Extracellular matrix (ECM) is a major tissue component that, besides its cell support function, is implicated in cell-cell signaling, wound repair, cell adhesion, and other cell and tissue functions. For small molecules acting in tissues, including chemicals, signaling peptides, effectors, inhibitors, and other man-made and physiological compounds, non-specific binding to ECM is a critical phenomenon affecting their disposition. We describe here a method for a quantitative characterization of the ECM binding, using a solidified ECM layer incubated with medium containing studied small molecules. Working conditions of Matrigel, a commercial basement membrane preparation, were optimized in terms of the protein concentration, surface area, gel layer thickness, solidification time, and mixing speed. The release of proteins from the solidified layer into the buffer was monitored and taken into account. Two major proteins, laminin and collagen IV, dissolve at different rates. The Matrigel stability data, obtained under varying incubation conditions and gentle mixing, can also be useful in other ECM-related research. The experimental binding data, averaged over all binding sites, were analyzed assuming a fast linear binding. The binding constants were determined for 10 small organic molecules for both dissolved proteins and the solidified layer. The binding constants tend to increase with lipophilicity of the compounds, as characterized by the 1-octanol/water partition coefficients.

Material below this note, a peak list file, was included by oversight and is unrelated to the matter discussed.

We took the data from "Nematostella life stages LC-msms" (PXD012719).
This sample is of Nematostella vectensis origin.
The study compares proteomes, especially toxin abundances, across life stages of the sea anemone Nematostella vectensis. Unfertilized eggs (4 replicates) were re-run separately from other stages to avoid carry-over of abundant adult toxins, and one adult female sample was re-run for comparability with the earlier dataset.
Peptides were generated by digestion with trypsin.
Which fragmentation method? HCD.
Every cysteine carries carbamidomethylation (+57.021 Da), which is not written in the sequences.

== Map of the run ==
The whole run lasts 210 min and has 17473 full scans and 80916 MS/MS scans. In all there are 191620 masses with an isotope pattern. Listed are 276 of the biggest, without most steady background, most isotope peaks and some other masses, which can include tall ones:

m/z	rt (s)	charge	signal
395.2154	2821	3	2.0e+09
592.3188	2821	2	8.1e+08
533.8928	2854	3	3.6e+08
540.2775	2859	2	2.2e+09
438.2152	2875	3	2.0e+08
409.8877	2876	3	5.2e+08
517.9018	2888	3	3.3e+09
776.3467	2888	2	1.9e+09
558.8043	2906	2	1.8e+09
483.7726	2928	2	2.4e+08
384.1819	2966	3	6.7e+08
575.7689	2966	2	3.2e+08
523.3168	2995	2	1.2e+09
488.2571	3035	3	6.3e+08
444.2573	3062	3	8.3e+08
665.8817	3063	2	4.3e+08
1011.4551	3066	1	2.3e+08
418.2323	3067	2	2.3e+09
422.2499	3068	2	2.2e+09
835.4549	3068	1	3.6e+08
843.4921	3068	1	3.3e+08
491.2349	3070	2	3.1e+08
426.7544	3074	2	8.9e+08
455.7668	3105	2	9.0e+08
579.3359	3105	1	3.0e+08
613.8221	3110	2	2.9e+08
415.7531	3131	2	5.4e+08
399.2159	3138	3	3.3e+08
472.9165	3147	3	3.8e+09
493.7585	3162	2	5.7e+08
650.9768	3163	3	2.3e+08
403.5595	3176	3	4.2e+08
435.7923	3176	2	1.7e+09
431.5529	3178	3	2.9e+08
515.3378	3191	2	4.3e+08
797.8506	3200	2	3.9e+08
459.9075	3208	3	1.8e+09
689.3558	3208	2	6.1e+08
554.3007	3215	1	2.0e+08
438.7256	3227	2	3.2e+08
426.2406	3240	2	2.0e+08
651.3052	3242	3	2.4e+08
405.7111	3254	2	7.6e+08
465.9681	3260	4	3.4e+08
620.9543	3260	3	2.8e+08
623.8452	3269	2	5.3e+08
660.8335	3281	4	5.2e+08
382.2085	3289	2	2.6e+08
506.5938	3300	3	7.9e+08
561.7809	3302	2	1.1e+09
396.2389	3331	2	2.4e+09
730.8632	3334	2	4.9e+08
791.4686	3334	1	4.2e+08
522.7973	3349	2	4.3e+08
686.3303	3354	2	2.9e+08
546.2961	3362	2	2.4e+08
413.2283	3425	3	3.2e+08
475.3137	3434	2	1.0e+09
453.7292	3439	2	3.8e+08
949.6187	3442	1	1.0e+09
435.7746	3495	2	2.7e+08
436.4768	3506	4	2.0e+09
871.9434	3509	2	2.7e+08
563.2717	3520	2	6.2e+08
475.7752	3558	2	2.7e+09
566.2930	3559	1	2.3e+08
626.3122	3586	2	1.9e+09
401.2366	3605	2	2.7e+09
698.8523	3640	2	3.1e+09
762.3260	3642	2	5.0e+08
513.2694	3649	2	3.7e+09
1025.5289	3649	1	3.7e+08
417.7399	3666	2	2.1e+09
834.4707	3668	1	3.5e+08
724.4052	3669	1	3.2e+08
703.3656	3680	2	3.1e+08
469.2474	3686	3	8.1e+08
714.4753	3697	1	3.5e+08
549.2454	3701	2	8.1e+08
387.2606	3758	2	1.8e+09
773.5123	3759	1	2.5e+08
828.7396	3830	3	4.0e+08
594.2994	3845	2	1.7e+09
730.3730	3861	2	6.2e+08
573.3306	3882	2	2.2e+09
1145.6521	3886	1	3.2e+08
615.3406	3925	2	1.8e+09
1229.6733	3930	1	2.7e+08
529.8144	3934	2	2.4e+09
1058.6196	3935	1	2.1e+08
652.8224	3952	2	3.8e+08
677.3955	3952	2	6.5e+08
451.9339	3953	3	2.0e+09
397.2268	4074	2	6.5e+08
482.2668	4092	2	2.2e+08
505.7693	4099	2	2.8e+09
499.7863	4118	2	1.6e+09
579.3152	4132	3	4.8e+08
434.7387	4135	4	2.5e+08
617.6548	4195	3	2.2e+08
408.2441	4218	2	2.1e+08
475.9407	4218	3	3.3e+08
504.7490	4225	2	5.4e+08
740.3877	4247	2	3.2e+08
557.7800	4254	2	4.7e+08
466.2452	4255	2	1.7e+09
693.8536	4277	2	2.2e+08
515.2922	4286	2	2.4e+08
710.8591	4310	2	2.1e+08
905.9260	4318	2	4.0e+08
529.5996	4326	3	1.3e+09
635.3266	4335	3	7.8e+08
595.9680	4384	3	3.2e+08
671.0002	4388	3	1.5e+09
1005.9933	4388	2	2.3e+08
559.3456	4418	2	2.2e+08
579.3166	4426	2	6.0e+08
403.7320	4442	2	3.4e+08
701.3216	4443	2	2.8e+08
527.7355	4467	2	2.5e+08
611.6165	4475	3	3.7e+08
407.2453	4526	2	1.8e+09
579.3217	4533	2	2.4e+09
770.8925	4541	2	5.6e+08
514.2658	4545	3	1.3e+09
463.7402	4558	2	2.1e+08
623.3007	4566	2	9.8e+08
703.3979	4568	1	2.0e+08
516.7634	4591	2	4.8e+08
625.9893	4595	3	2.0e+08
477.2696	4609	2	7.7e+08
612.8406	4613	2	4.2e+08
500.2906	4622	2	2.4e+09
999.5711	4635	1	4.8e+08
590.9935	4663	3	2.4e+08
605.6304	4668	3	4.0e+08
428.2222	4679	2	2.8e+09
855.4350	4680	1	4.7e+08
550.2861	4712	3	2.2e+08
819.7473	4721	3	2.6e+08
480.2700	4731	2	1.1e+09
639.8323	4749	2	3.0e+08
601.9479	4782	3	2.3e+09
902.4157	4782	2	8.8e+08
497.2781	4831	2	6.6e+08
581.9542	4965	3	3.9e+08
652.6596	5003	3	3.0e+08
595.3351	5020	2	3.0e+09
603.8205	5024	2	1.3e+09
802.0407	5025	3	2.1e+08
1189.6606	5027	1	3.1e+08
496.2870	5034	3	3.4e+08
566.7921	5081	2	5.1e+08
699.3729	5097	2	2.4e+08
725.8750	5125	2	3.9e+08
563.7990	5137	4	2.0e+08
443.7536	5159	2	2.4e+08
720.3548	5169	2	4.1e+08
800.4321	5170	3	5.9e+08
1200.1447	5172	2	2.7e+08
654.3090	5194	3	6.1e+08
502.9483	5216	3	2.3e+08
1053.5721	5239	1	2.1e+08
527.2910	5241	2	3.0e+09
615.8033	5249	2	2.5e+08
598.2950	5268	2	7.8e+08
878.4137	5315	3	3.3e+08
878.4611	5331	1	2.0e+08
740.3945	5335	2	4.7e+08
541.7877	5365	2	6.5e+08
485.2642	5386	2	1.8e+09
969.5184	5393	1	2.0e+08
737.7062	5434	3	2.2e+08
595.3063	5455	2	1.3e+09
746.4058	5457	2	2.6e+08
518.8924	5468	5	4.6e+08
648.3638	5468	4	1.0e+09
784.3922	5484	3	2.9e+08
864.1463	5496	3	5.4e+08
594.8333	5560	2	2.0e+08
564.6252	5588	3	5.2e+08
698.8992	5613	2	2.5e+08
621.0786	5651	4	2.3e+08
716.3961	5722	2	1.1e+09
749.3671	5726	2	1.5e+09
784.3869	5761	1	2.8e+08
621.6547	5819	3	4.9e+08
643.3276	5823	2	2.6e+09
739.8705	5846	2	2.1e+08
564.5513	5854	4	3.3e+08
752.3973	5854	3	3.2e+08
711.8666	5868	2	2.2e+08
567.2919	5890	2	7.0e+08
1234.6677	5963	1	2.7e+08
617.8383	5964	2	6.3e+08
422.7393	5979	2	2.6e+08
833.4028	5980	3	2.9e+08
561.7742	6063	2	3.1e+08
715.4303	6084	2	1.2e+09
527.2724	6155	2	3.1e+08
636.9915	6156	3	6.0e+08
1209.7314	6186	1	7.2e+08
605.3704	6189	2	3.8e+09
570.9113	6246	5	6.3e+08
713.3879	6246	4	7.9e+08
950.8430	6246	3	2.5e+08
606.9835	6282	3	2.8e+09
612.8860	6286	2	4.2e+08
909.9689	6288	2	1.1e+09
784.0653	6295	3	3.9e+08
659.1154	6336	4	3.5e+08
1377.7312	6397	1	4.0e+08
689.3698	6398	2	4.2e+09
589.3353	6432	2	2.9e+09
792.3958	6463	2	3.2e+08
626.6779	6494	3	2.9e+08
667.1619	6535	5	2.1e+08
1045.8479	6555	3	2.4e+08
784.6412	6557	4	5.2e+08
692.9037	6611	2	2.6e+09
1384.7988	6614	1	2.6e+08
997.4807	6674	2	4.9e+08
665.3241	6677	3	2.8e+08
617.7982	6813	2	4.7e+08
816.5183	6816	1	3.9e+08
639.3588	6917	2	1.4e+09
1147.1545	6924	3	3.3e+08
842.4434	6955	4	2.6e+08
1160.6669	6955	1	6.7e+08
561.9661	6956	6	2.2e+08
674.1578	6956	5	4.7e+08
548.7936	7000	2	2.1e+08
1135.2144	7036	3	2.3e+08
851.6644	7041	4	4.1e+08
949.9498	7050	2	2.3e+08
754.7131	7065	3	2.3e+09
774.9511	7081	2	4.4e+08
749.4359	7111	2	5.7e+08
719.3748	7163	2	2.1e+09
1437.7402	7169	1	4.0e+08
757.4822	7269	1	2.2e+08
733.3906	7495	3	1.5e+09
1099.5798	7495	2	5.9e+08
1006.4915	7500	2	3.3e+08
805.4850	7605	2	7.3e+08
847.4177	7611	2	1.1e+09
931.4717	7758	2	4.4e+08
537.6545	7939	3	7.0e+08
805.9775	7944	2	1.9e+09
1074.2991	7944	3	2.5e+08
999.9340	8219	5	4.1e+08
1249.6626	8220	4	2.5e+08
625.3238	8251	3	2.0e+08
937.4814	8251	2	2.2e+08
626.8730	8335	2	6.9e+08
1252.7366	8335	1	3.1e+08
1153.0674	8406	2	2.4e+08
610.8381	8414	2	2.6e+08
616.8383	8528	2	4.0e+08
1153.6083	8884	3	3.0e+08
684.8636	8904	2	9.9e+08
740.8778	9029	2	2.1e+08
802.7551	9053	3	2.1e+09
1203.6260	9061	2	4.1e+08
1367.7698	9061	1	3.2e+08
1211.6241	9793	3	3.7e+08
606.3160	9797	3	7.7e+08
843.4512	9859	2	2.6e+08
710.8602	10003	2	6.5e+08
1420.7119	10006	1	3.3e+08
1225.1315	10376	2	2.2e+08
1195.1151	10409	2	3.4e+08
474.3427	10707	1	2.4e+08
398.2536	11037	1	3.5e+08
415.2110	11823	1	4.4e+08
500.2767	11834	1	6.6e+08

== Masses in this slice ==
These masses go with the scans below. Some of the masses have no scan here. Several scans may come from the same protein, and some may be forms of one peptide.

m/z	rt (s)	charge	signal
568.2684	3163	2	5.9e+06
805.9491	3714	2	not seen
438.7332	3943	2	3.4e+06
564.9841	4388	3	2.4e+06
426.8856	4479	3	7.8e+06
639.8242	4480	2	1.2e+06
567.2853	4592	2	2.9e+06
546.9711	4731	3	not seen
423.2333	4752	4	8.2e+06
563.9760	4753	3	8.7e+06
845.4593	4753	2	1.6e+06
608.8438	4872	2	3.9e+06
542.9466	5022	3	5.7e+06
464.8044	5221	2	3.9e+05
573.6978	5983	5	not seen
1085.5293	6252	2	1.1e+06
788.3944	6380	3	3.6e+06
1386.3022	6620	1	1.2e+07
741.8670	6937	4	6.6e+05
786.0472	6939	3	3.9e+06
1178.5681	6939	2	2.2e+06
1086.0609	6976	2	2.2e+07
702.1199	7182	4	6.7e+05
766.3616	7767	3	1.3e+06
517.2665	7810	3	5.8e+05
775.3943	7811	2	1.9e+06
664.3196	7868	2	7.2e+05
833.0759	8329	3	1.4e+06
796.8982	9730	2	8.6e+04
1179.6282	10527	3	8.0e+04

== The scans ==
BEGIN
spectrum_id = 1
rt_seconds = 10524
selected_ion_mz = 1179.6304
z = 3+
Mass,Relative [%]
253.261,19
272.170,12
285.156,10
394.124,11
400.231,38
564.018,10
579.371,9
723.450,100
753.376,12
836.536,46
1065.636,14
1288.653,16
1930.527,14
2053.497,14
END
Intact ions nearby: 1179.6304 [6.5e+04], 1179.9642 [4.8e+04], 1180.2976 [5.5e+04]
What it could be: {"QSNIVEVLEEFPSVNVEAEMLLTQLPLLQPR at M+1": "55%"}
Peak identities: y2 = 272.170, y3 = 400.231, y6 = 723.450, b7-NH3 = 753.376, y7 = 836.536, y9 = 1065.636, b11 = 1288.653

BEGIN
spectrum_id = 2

- 1-Octanol/water partition coefficient
- Binding assay
- Extracellular matrix
- Matrigel dissolution
ASJC Scopus subject areas